In middle school I found a book called, “White Knuckle Ride” around the same time that I got to enjoy my first real roller coaster, the Loch Ness Monster at Busch Gardens Williamsburg. I didn’t just read it… I memorized it. I felt about roller coasters the way other people of my age felt about umbro shorts and adidas samba shoes, the Dallas Cowboys, flared jeans and sweater vests, and mid-90’s alternative music. I could tell you which was fastest, which was longest, what they were made of, who designed them, how many inversions (that’s coaster-geek-speak for loops), how many G’s it pulled… everything. My life revolved around going to new parks and riding the biggest and best. My sweet-sixteen… a trip back to Busch Gardens to experience the opening of Apollo’s Chariot. (Told you… this was a confession.)
My confession comes from the necessity to explain to you that I understand roller coasters. All the ups and downs, the twist and turns, the gut-wrenching force at the bottom of the hill vs. the weightless flight as you crest the hill; they are all necessary experiences of the ride.
Sometimes I feel like trying to make a difference in this world is like getting on the highest, fastest, and most twisted roller coaster to ever exist. There’s the slow climb as you pioneer, develop, build, and start. You have to gain some momentum. That moment when you peek over the edge of the lift hill is the pure exhilaration of arrival, the “I made it!” milli-second of a grand-opening, a product launch, a first service, the initial sale, or the handshake of the first contract.
Somebody out there gets credit for this, though I’m not sure who it is… “But what goes up, must come down.” When you ride coasters, the dip at the bottom of a hill is where gravity exerts the force on your body that makes it feel like somebody is trying to pull your belly-button through your spine.
After the start there is the beginning. Beginnings are tough and can sometimes make you feel like you’re going to throw up. It’s represented in the doubts and questions, “Is anybody going to show up? Are the prices low enough? What’s wrong with this system? Why isn’t this working? Will this be enough to money to cover us and pay the bills? Did we bite off more than we can chew? What if the client isn’t satisfied? Are we even doing what we set out to do?”
The emotions on this part of the roller coaster goes fast. One minute it’s the puke-inducing doubts and questions, the next is the elation of another successful sale, product, event, or transformation that frees you from all doubt and worry and encourages you to soar higher and higher.
Right as you take off on the flight of success, you’re suddenly flipped upside down in a barrel roll. What you finally figured out was “up” is now “down.” What worked this week doesn’t work next week. You finally fixed what was broken only to find a leak somewhere else. You’re thrown for the proverbial loop and now you’re off course. Who saw that coming anyway?
The ride continues. There are more ups and downs, more loops, and finally a seemingly never-ending whirlpool of circling and diving and circling (this is called a helix if you’re a coaster geek like me). Surely this is it… this is where we hit bottom. This is the moment all our worst fears come true and we crash into the earth and the ride abruptly stops. After all you’ve been through you were teetering on the edge, running out of energy, and you knew that one more thing would just bring it all down. That’s the moment on the coaster where you hold your breath and wait.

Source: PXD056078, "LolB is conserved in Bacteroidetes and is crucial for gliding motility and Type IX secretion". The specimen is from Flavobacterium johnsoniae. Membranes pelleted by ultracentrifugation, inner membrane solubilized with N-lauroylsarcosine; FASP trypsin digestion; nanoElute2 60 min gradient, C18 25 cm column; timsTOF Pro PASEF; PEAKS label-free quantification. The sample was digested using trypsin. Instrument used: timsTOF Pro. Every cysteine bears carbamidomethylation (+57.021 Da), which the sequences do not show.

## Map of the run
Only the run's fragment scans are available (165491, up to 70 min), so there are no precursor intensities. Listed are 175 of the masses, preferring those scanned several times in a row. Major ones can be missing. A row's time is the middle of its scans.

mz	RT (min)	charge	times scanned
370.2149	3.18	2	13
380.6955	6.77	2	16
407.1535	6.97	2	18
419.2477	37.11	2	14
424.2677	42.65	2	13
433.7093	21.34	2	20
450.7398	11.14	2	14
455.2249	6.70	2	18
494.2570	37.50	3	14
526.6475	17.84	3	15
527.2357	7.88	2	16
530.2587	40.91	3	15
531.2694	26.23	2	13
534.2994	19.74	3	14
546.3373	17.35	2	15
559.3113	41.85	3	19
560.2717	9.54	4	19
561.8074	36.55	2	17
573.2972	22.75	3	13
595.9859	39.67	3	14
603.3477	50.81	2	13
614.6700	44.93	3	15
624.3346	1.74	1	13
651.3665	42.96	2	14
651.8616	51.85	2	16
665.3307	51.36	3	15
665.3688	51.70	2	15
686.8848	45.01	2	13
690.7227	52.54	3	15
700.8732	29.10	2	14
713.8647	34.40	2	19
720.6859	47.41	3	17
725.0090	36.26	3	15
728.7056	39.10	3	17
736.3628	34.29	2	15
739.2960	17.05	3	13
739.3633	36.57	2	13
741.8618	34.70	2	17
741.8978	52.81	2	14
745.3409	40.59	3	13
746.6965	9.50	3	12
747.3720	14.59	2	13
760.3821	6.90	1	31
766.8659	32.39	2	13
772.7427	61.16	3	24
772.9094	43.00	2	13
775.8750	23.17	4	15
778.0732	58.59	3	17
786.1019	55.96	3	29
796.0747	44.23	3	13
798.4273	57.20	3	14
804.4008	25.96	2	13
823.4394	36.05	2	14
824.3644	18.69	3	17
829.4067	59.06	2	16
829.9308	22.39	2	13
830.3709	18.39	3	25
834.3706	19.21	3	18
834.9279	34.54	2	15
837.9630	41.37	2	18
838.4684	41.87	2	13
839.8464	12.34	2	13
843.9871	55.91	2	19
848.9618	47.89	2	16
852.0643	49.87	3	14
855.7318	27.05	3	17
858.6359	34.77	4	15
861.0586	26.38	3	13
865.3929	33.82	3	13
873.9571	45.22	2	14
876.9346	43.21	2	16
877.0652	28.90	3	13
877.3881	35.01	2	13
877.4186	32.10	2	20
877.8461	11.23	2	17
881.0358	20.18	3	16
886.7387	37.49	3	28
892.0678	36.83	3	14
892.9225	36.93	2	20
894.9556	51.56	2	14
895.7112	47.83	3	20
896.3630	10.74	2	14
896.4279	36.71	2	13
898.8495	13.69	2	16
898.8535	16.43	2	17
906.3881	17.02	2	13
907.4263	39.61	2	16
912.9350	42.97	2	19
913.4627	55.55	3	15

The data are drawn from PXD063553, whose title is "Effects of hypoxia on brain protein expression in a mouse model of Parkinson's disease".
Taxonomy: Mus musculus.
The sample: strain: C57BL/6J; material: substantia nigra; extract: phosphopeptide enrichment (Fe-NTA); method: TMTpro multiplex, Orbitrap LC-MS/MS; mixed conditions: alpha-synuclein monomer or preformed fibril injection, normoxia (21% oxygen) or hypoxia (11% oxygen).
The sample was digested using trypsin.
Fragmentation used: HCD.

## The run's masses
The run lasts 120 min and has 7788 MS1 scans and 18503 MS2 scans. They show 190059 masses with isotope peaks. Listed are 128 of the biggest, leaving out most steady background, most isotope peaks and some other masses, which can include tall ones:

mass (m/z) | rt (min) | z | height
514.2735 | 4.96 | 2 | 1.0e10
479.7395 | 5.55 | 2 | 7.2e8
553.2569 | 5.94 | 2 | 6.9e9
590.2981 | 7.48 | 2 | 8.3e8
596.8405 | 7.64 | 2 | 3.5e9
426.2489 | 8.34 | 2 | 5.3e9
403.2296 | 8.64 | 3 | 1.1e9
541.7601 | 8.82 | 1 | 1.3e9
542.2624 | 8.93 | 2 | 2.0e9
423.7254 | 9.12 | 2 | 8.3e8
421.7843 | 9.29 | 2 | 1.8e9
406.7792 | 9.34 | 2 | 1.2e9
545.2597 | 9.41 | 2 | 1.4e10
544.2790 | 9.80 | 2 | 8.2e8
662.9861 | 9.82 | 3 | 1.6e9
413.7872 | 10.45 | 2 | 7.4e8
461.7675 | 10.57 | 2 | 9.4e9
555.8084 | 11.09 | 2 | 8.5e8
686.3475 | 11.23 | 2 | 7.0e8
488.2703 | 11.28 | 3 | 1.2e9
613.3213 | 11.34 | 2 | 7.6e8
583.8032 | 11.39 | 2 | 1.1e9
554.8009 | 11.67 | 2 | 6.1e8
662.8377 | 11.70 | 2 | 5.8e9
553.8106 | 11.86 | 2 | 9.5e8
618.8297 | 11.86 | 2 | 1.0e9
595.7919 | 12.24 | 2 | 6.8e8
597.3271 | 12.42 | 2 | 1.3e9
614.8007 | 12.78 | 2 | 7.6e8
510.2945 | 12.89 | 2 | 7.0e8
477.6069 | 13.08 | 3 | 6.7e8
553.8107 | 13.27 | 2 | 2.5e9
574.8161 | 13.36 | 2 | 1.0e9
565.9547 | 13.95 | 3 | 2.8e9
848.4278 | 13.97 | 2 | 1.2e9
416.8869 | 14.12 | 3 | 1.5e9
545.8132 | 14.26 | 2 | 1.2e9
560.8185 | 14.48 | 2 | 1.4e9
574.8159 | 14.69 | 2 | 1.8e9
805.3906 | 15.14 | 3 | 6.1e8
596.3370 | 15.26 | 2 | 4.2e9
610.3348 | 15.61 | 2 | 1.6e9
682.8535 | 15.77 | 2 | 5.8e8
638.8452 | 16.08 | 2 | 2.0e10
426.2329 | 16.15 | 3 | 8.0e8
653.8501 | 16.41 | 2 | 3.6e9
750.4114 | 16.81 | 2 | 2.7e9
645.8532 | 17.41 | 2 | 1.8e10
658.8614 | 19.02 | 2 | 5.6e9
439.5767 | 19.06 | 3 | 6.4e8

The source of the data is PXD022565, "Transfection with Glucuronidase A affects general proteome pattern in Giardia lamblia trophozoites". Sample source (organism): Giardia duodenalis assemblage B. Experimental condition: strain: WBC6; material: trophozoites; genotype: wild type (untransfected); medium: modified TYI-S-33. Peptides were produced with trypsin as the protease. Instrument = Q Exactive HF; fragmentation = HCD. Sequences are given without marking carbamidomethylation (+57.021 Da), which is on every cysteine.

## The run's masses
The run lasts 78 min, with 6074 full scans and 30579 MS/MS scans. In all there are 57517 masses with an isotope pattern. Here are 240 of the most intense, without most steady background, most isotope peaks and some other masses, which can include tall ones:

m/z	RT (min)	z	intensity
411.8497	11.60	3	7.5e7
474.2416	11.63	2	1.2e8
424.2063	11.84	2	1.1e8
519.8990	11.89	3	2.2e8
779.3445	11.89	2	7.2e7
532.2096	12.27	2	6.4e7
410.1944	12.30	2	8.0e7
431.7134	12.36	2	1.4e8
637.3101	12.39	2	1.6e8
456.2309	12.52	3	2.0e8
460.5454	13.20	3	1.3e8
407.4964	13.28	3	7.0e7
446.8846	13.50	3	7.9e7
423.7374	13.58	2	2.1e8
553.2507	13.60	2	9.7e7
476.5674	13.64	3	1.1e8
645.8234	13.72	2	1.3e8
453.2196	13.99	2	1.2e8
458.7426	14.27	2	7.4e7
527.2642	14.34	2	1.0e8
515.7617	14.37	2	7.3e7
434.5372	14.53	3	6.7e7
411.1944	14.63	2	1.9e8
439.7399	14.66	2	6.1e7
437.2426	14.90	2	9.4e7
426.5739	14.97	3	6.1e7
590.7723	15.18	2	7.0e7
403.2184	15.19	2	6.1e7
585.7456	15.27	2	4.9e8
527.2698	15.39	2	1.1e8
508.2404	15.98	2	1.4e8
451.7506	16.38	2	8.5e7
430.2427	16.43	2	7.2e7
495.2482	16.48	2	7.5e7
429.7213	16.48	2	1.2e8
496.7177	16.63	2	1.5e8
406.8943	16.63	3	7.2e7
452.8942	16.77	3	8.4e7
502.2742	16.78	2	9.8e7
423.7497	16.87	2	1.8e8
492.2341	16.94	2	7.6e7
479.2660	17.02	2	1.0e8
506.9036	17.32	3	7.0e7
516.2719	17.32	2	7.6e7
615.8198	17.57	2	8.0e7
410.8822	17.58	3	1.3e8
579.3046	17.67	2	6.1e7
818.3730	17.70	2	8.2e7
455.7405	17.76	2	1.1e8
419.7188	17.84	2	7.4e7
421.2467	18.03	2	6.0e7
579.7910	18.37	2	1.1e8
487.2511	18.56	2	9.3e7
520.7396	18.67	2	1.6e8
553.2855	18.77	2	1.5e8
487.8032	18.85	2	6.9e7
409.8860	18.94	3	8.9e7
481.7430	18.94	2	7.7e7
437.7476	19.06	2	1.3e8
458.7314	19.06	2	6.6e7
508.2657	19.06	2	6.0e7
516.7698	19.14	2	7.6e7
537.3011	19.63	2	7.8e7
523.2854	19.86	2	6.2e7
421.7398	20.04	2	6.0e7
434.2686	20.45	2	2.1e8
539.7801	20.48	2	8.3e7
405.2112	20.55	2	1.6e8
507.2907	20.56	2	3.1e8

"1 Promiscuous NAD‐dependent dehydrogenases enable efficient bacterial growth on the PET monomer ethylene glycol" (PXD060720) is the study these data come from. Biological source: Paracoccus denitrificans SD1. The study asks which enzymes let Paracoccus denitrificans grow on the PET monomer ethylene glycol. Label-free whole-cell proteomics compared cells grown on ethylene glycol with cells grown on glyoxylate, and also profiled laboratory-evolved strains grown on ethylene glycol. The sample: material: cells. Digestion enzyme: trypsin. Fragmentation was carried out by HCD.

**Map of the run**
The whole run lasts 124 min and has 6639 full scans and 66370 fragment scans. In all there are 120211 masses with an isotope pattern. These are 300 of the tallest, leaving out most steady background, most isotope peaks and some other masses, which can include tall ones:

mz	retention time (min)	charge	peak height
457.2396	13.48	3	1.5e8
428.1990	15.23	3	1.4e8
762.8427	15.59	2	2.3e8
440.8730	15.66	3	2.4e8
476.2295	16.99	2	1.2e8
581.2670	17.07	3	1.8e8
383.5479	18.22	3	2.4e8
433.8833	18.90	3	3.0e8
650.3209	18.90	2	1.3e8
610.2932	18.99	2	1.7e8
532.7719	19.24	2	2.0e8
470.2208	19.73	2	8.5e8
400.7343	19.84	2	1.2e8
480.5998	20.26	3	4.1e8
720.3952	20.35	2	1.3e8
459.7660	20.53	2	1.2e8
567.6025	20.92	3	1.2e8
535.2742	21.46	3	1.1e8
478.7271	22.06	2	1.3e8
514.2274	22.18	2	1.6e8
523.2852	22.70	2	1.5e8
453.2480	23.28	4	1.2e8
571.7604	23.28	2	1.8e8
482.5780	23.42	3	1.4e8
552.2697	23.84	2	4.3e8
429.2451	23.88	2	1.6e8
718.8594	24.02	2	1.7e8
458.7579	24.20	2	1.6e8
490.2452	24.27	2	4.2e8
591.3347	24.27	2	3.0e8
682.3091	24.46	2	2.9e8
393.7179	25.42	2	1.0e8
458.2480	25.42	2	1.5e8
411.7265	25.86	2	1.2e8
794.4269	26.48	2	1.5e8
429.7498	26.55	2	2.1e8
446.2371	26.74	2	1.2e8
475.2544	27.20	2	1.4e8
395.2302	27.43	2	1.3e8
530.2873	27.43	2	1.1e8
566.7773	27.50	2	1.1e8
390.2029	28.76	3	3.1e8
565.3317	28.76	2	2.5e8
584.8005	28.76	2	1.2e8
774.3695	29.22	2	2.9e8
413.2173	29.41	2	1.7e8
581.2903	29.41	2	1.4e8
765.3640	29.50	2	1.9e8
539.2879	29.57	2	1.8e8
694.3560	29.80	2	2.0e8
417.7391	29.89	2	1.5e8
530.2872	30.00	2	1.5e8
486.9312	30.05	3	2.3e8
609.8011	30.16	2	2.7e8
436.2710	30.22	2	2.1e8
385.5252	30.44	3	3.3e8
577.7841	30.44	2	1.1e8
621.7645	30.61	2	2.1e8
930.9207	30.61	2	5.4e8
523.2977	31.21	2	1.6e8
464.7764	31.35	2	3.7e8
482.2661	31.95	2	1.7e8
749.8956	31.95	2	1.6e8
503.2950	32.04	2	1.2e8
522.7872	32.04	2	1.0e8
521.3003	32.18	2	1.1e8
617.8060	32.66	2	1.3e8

And then you come out of the spinning vortex and coast into the station. You’ve arrived at your destination. Your hair is probably a little disheveled, your ears may have taken a beating on the headrest, your lunch could still be trying to settle, but you made it.
When you’re trying to make a difference, when you’re trying to start something, it feels like an epic and thrilling ride on a roller coaster… at least emotionally. There are a few important things to remember:
1. The first trip is the scariest.
2. You own your perspective of the journey. You can either hold on, close your eyes, gasp for breath, or you can raise your arms and open your eyes to the adventure that it is.
3. Most rides aren’t ones you take alone. Embrace those who’ve embarked on the ride with you and share the gut-wrenching dips, the out-of-nowhere twists, and the last hold-your-breath moment together.
4. You’ll make it to your destination. Perhaps you take the same ride twice or maybe you move on to a brand new one… but you don’t crash even though it may feel like it’s inevitable. Better yet, the second time you have a better idea of what to expect.
5. Life would be pretty boring without a good roller coaster ride.
I just want to encourage anybody and everybody who has a dream of starting something that will make a difference in the world. Embrace the ride, no matter how crazy it is. Sure there are loops, but try and enjoy it. What’s your other option? Fear… Despair… ? I choose the scream at the top of your lungs, no-hands, and fist-pumping approach to the roller coaster ride of making a difference.
(These are awesome… Funny Roller Coaster Faces… )
- I built a replica of the Millennium Force Roller Coaster that was 4ft wide, 6t long, and 1.5 ft tall. I won 2nd place in a national fabricated arts competition.
- My high school senior project was on roller coasters. I wrote a 12-page paper, “Roller Coaster and Amusement Park Safety” and did a 40 minute presentation on the physics of roller coasters. I got an A+.
- I have ridden over 70 different roller coasters.
- I was at Six Flags Over Georgia for the grand opening of Superman: Ultimate Flight. I spoke with enthusiasm to the Head of Roller Coaster Maintenance, Bolliger of the famed Bolliger and Mabillard (B&M) Roller Coaster design team, and John Schneider (Dukes of Hazzard, Smallville).
Don’t we all feel better now that THIS is out in the open?!?